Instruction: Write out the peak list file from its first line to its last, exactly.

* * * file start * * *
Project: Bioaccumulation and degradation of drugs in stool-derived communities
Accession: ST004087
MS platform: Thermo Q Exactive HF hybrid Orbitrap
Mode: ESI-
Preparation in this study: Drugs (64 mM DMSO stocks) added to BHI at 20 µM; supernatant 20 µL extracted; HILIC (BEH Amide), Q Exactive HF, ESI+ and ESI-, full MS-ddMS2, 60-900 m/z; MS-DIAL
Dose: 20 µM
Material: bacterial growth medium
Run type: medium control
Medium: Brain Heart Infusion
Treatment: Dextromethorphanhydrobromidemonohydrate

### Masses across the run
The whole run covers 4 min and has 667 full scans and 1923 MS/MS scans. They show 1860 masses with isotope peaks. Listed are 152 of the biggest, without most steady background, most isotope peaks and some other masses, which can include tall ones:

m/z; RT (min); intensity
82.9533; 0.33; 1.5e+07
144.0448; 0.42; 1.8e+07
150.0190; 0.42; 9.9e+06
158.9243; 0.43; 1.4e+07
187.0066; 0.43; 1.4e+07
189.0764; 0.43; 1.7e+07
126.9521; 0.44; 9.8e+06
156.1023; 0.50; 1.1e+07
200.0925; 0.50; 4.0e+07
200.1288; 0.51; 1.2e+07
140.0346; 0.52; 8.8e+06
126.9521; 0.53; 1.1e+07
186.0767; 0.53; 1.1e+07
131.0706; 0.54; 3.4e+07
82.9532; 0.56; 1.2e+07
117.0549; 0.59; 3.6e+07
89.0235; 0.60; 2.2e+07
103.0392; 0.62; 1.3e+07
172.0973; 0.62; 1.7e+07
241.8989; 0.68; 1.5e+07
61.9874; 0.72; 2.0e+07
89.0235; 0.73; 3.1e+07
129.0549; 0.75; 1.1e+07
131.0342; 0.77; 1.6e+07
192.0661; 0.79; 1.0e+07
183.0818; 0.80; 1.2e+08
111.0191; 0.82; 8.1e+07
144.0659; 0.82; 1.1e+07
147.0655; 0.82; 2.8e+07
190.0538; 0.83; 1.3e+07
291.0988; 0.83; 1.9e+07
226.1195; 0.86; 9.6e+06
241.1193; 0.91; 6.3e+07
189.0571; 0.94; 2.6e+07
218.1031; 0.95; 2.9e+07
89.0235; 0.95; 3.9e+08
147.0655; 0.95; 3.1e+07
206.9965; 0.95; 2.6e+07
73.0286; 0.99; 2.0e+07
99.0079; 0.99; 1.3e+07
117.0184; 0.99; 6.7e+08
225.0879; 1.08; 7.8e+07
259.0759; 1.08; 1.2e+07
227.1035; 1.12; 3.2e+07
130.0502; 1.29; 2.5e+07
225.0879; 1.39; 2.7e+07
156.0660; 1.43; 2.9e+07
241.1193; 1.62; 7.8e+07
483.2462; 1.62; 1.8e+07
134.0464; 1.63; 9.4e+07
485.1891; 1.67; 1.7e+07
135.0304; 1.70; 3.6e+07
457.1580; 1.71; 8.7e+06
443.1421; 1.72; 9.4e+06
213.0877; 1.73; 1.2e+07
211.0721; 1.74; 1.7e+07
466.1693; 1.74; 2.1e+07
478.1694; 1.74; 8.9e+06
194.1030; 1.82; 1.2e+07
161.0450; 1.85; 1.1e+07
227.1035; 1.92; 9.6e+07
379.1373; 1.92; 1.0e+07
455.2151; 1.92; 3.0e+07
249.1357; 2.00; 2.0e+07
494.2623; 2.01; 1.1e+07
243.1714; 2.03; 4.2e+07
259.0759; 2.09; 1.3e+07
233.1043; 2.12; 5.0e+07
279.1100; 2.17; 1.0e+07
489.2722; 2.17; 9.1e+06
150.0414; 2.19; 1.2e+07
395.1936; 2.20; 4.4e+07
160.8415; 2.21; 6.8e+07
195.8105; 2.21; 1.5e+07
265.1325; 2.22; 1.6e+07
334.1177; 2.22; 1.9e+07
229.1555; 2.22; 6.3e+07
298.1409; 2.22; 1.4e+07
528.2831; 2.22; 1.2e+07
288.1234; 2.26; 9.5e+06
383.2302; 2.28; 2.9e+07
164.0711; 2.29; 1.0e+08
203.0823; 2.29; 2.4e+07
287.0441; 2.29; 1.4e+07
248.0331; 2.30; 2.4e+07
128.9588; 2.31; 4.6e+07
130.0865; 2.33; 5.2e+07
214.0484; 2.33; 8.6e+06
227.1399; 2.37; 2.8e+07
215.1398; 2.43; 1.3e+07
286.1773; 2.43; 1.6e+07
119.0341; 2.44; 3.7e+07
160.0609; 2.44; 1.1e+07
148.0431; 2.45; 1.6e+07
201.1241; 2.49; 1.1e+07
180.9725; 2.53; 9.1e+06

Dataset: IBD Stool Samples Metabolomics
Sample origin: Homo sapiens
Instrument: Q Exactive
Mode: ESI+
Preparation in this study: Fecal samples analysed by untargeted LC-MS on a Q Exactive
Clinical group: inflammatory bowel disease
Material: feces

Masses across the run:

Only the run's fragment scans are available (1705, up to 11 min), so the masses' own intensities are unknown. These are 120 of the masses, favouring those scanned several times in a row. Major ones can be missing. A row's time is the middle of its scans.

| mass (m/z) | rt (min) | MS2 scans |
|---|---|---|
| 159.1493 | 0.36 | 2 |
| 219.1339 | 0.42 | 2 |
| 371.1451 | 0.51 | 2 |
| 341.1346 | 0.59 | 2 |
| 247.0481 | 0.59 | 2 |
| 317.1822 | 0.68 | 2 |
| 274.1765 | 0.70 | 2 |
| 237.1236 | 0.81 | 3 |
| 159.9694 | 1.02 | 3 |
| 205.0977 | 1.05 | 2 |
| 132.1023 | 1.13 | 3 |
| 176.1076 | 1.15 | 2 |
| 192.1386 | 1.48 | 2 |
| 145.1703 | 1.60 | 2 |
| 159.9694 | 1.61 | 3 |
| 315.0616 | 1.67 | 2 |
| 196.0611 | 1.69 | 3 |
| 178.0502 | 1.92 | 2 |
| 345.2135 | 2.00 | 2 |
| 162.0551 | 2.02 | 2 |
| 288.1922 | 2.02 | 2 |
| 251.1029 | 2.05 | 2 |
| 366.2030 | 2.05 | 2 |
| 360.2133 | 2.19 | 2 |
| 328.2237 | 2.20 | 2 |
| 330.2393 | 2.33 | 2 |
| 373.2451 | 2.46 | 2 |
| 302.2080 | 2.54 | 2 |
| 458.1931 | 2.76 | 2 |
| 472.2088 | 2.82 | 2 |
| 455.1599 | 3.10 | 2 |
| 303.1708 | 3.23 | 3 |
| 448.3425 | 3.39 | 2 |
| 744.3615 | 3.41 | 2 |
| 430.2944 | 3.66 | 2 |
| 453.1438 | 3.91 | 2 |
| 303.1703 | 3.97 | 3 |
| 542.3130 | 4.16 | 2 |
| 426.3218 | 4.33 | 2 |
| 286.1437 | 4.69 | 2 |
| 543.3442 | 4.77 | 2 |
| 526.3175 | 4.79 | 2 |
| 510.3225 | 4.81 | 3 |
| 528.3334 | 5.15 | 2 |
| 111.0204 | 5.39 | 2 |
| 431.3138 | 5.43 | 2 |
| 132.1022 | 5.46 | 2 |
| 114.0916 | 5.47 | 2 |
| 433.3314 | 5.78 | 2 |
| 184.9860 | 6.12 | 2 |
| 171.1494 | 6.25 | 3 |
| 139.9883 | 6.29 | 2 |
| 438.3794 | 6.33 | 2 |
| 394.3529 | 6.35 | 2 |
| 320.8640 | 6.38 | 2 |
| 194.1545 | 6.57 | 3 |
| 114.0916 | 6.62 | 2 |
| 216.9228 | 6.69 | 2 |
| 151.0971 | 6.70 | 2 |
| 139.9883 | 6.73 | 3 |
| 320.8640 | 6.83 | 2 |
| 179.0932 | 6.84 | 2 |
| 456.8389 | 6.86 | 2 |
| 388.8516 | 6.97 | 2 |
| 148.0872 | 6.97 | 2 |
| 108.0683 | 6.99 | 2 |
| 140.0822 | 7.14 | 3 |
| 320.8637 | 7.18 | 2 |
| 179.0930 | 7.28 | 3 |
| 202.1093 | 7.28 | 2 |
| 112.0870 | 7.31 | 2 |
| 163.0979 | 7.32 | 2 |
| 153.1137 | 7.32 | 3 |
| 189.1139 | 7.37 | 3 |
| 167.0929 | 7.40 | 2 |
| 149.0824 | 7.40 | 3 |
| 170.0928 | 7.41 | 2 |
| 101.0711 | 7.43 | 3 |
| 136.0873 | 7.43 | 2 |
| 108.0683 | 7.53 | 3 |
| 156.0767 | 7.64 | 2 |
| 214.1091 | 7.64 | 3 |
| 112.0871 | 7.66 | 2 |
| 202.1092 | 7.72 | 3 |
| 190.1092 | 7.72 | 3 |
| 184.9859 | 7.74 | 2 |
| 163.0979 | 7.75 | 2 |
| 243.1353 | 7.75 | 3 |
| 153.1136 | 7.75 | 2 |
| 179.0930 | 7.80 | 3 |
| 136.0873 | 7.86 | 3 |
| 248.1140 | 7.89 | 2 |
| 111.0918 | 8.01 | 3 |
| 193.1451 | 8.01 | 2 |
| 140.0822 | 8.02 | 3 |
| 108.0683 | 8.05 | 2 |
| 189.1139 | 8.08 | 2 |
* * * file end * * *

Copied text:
Project: Bioaccumulation and degradation of drugs in stool-derived communities
Accession: ST004087
MS platform: Thermo Q Exactive HF hybrid Orbitrap
Mode: ESI-
Preparation in this study: Drugs (64 mM DMSO stocks) added to BHI at 20 µM; supernatant 20 µL extracted; HILIC (BEH Amide), Q Exactive HF, ESI+ and ESI-, full MS-ddMS2, 60-900 m/z; MS-DIAL
Dose: 20 µM
Material: bacterial growth medium
Run type: medium control
Medium: Brain Heart Infusion
Treatment: Dextromethorphanhydrobromidemonohydrate

### Masses across the run
The whole run covers 4 min and has 667 full scans and 1923 MS/MS scans. They show 1860 masses with isotope peaks. Listed are 152 of the biggest, without most steady background, most isotope peaks and some other masses, which can include tall ones:

m/z; RT (min); intensity
82.9533; 0.33; 1.5e+07
144.0448; 0.42; 1.8e+07
150.0190; 0.42; 9.9e+06
158.9243; 0.43; 1.4e+07
187.0066; 0.43; 1.4e+07
189.0764; 0.43; 1.7e+07
126.9521; 0.44; 9.8e+06
156.1023; 0.50; 1.1e+07
200.0925; 0.50; 4.0e+07
200.1288; 0.51; 1.2e+07
140.0346; 0.52; 8.8e+06
126.9521; 0.53; 1.1e+07
186.0767; 0.53; 1.1e+07
131.0706; 0.54; 3.4e+07
82.9532; 0.56; 1.2e+07
117.0549; 0.59; 3.6e+07
89.0235; 0.60; 2.2e+07
103.0392; 0.62; 1.3e+07
172.0973; 0.62; 1.7e+07
241.8989; 0.68; 1.5e+07
61.9874; 0.72; 2.0e+07
89.0235; 0.73; 3.1e+07
129.0549; 0.75; 1.1e+07
131.0342; 0.77; 1.6e+07
192.0661; 0.79; 1.0e+07
183.0818; 0.80; 1.2e+08
111.0191; 0.82; 8.1e+07
144.0659; 0.82; 1.1e+07
147.0655; 0.82; 2.8e+07
190.0538; 0.83; 1.3e+07
291.0988; 0.83; 1.9e+07
226.1195; 0.86; 9.6e+06
241.1193; 0.91; 6.3e+07
189.0571; 0.94; 2.6e+07
218.1031; 0.95; 2.9e+07
89.0235; 0.95; 3.9e+08
147.0655; 0.95; 3.1e+07
206.9965; 0.95; 2.6e+07
73.0286; 0.99; 2.0e+07
99.0079; 0.99; 1.3e+07
117.0184; 0.99; 6.7e+08
225.0879; 1.08; 7.8e+07
259.0759; 1.08; 1.2e+07
227.1035; 1.12; 3.2e+07
130.0502; 1.29; 2.5e+07
225.0879; 1.39; 2.7e+07
156.0660; 1.43; 2.9e+07
241.1193; 1.62; 7.8e+07
483.2462; 1.62; 1.8e+07
134.0464; 1.63; 9.4e+07
485.1891; 1.67; 1.7e+07
135.0304; 1.70; 3.6e+07
457.1580; 1.71; 8.7e+06
443.1421; 1.72; 9.4e+06
213.0877; 1.73; 1.2e+07
211.0721; 1.74; 1.7e+07
466.1693; 1.74; 2.1e+07
478.1694; 1.74; 8.9e+06
194.1030; 1.82; 1.2e+07
161.0450; 1.85; 1.1e+07
227.1035; 1.92; 9.6e+07
379.1373; 1.92; 1.0e+07
455.2151; 1.92; 3.0e+07
249.1357; 2.00; 2.0e+07
494.2623; 2.01; 1.1e+07
243.1714; 2.03; 4.2e+07
259.0759; 2.09; 1.3e+07
233.1043; 2.12; 5.0e+07
279.1100; 2.17; 1.0e+07
489.2722; 2.17; 9.1e+06
150.0414; 2.19; 1.2e+07
395.1936; 2.20; 4.4e+07
160.8415; 2.21; 6.8e+07
195.8105; 2.21; 1.5e+07
265.1325; 2.22; 1.6e+07
334.1177; 2.22; 1.9e+07
229.1555; 2.22; 6.3e+07
298.1409; 2.22; 1.4e+07
528.2831; 2.22; 1.2e+07
288.1234; 2.26; 9.5e+06
383.2302; 2.28; 2.9e+07
164.0711; 2.29; 1.0e+08
203.0823; 2.29; 2.4e+07
287.0441; 2.29; 1.4e+07
248.0331; 2.30; 2.4e+07
128.9588; 2.31; 4.6e+07
130.0865; 2.33; 5.2e+07
214.0484; 2.33; 8.6e+06
227.1399; 2.37; 2.8e+07
215.1398; 2.43; 1.3e+07
286.1773; 2.43; 1.6e+07
119.0341; 2.44; 3.7e+07
160.0609; 2.44; 1.1e+07
148.0431; 2.45; 1.6e+07
201.1241; 2.49; 1.1e+07
180.9725; 2.53; 9.1e+06

Dataset: IBD Stool Samples Metabolomics
Sample origin: Homo sapiens
Instrument: Q Exactive
Mode: ESI+
Preparation in this study: Fecal samples analysed by untargeted LC-MS on a Q Exactive
Clinical group: inflammatory bowel disease
Material: feces

Masses across the run:

Only the run's fragment scans are available (1705, up to 11 min), so the masses' own intensities are unknown. These are 120 of the masses, favouring those scanned several times in a row. Major ones can be missing. A row's time is the middle of its scans.

| mass (m/z) | rt (min) | MS2 scans |
|---|---|---|
| 159.1493 | 0.36 | 2 |
| 219.1339 | 0.42 | 2 |
| 371.1451 | 0.51 | 2 |
| 341.1346 | 0.59 | 2 |
| 247.0481 | 0.59 | 2 |
| 317.1822 | 0.68 | 2 |
| 274.1765 | 0.70 | 2 |
| 237.1236 | 0.81 | 3 |
| 159.9694 | 1.02 | 3 |
| 205.0977 | 1.05 | 2 |
| 132.1023 | 1.13 | 3 |
| 176.1076 | 1.15 | 2 |
| 192.1386 | 1.48 | 2 |
| 145.1703 | 1.60 | 2 |
| 159.9694 | 1.61 | 3 |
| 315.0616 | 1.67 | 2 |
| 196.0611 | 1.69 | 3 |
| 178.0502 | 1.92 | 2 |
| 345.2135 | 2.00 | 2 |
| 162.0551 | 2.02 | 2 |
| 288.1922 | 2.02 | 2 |
| 251.1029 | 2.05 | 2 |
| 366.2030 | 2.05 | 2 |
| 360.2133 | 2.19 | 2 |
| 328.2237 | 2.20 | 2 |
| 330.2393 | 2.33 | 2 |
| 373.2451 | 2.46 | 2 |
| 302.2080 | 2.54 | 2 |
| 458.1931 | 2.76 | 2 |
| 472.2088 | 2.82 | 2 |
| 455.1599 | 3.10 | 2 |
| 303.1708 | 3.23 | 3 |
| 448.3425 | 3.39 | 2 |
| 744.3615 | 3.41 | 2 |
| 430.2944 | 3.66 | 2 |
| 453.1438 | 3.91 | 2 |
| 303.1703 | 3.97 | 3 |
| 542.3130 | 4.16 | 2 |
| 426.3218 | 4.33 | 2 |
| 286.1437 | 4.69 | 2 |
| 543.3442 | 4.77 | 2 |
| 526.3175 | 4.79 | 2 |
| 510.3225 | 4.81 | 3 |
| 528.3334 | 5.15 | 2 |
| 111.0204 | 5.39 | 2 |
| 431.3138 | 5.43 | 2 |
| 132.1022 | 5.46 | 2 |
| 114.0916 | 5.47 | 2 |
| 433.3314 | 5.78 | 2 |
| 184.9860 | 6.12 | 2 |
| 171.1494 | 6.25 | 3 |
| 139.9883 | 6.29 | 2 |
| 438.3794 | 6.33 | 2 |
| 394.3529 | 6.35 | 2 |
| 320.8640 | 6.38 | 2 |
| 194.1545 | 6.57 | 3 |
| 114.0916 | 6.62 | 2 |
| 216.9228 | 6.69 | 2 |
| 151.0971 | 6.70 | 2 |
| 139.9883 | 6.73 | 3 |
| 320.8640 | 6.83 | 2 |
| 179.0932 | 6.84 | 2 |
| 456.8389 | 6.86 | 2 |
| 388.8516 | 6.97 | 2 |
| 148.0872 | 6.97 | 2 |
| 108.0683 | 6.99 | 2 |
| 140.0822 | 7.14 | 3 |
| 320.8637 | 7.18 | 2 |
| 179.0930 | 7.28 | 3 |
| 202.1093 | 7.28 | 2 |
| 112.0870 | 7.31 | 2 |
| 163.0979 | 7.32 | 2 |
| 153.1137 | 7.32 | 3 |
| 189.1139 | 7.37 | 3 |
| 167.0929 | 7.40 | 2 |
| 149.0824 | 7.40 | 3 |
| 170.0928 | 7.41 | 2 |
| 101.0711 | 7.43 | 3 |
| 136.0873 | 7.43 | 2 |
| 108.0683 | 7.53 | 3 |
| 156.0767 | 7.64 | 2 |
| 214.1091 | 7.64 | 3 |
| 112.0871 | 7.66 | 2 |
| 202.1092 | 7.72 | 3 |
| 190.1092 | 7.72 | 3 |
| 184.9859 | 7.74 | 2 |
| 163.0979 | 7.75 | 2 |
| 243.1353 | 7.75 | 3 |
| 153.1136 | 7.75 | 2 |
| 179.0930 | 7.80 | 3 |
| 136.0873 | 7.86 | 3 |
| 248.1140 | 7.89 | 2 |
| 111.0918 | 8.01 | 3 |
| 193.1451 | 8.01 | 2 |
| 140.0822 | 8.02 | 3 |
| 108.0683 | 8.05 | 2 |
| 189.1139 | 8.08 | 2 |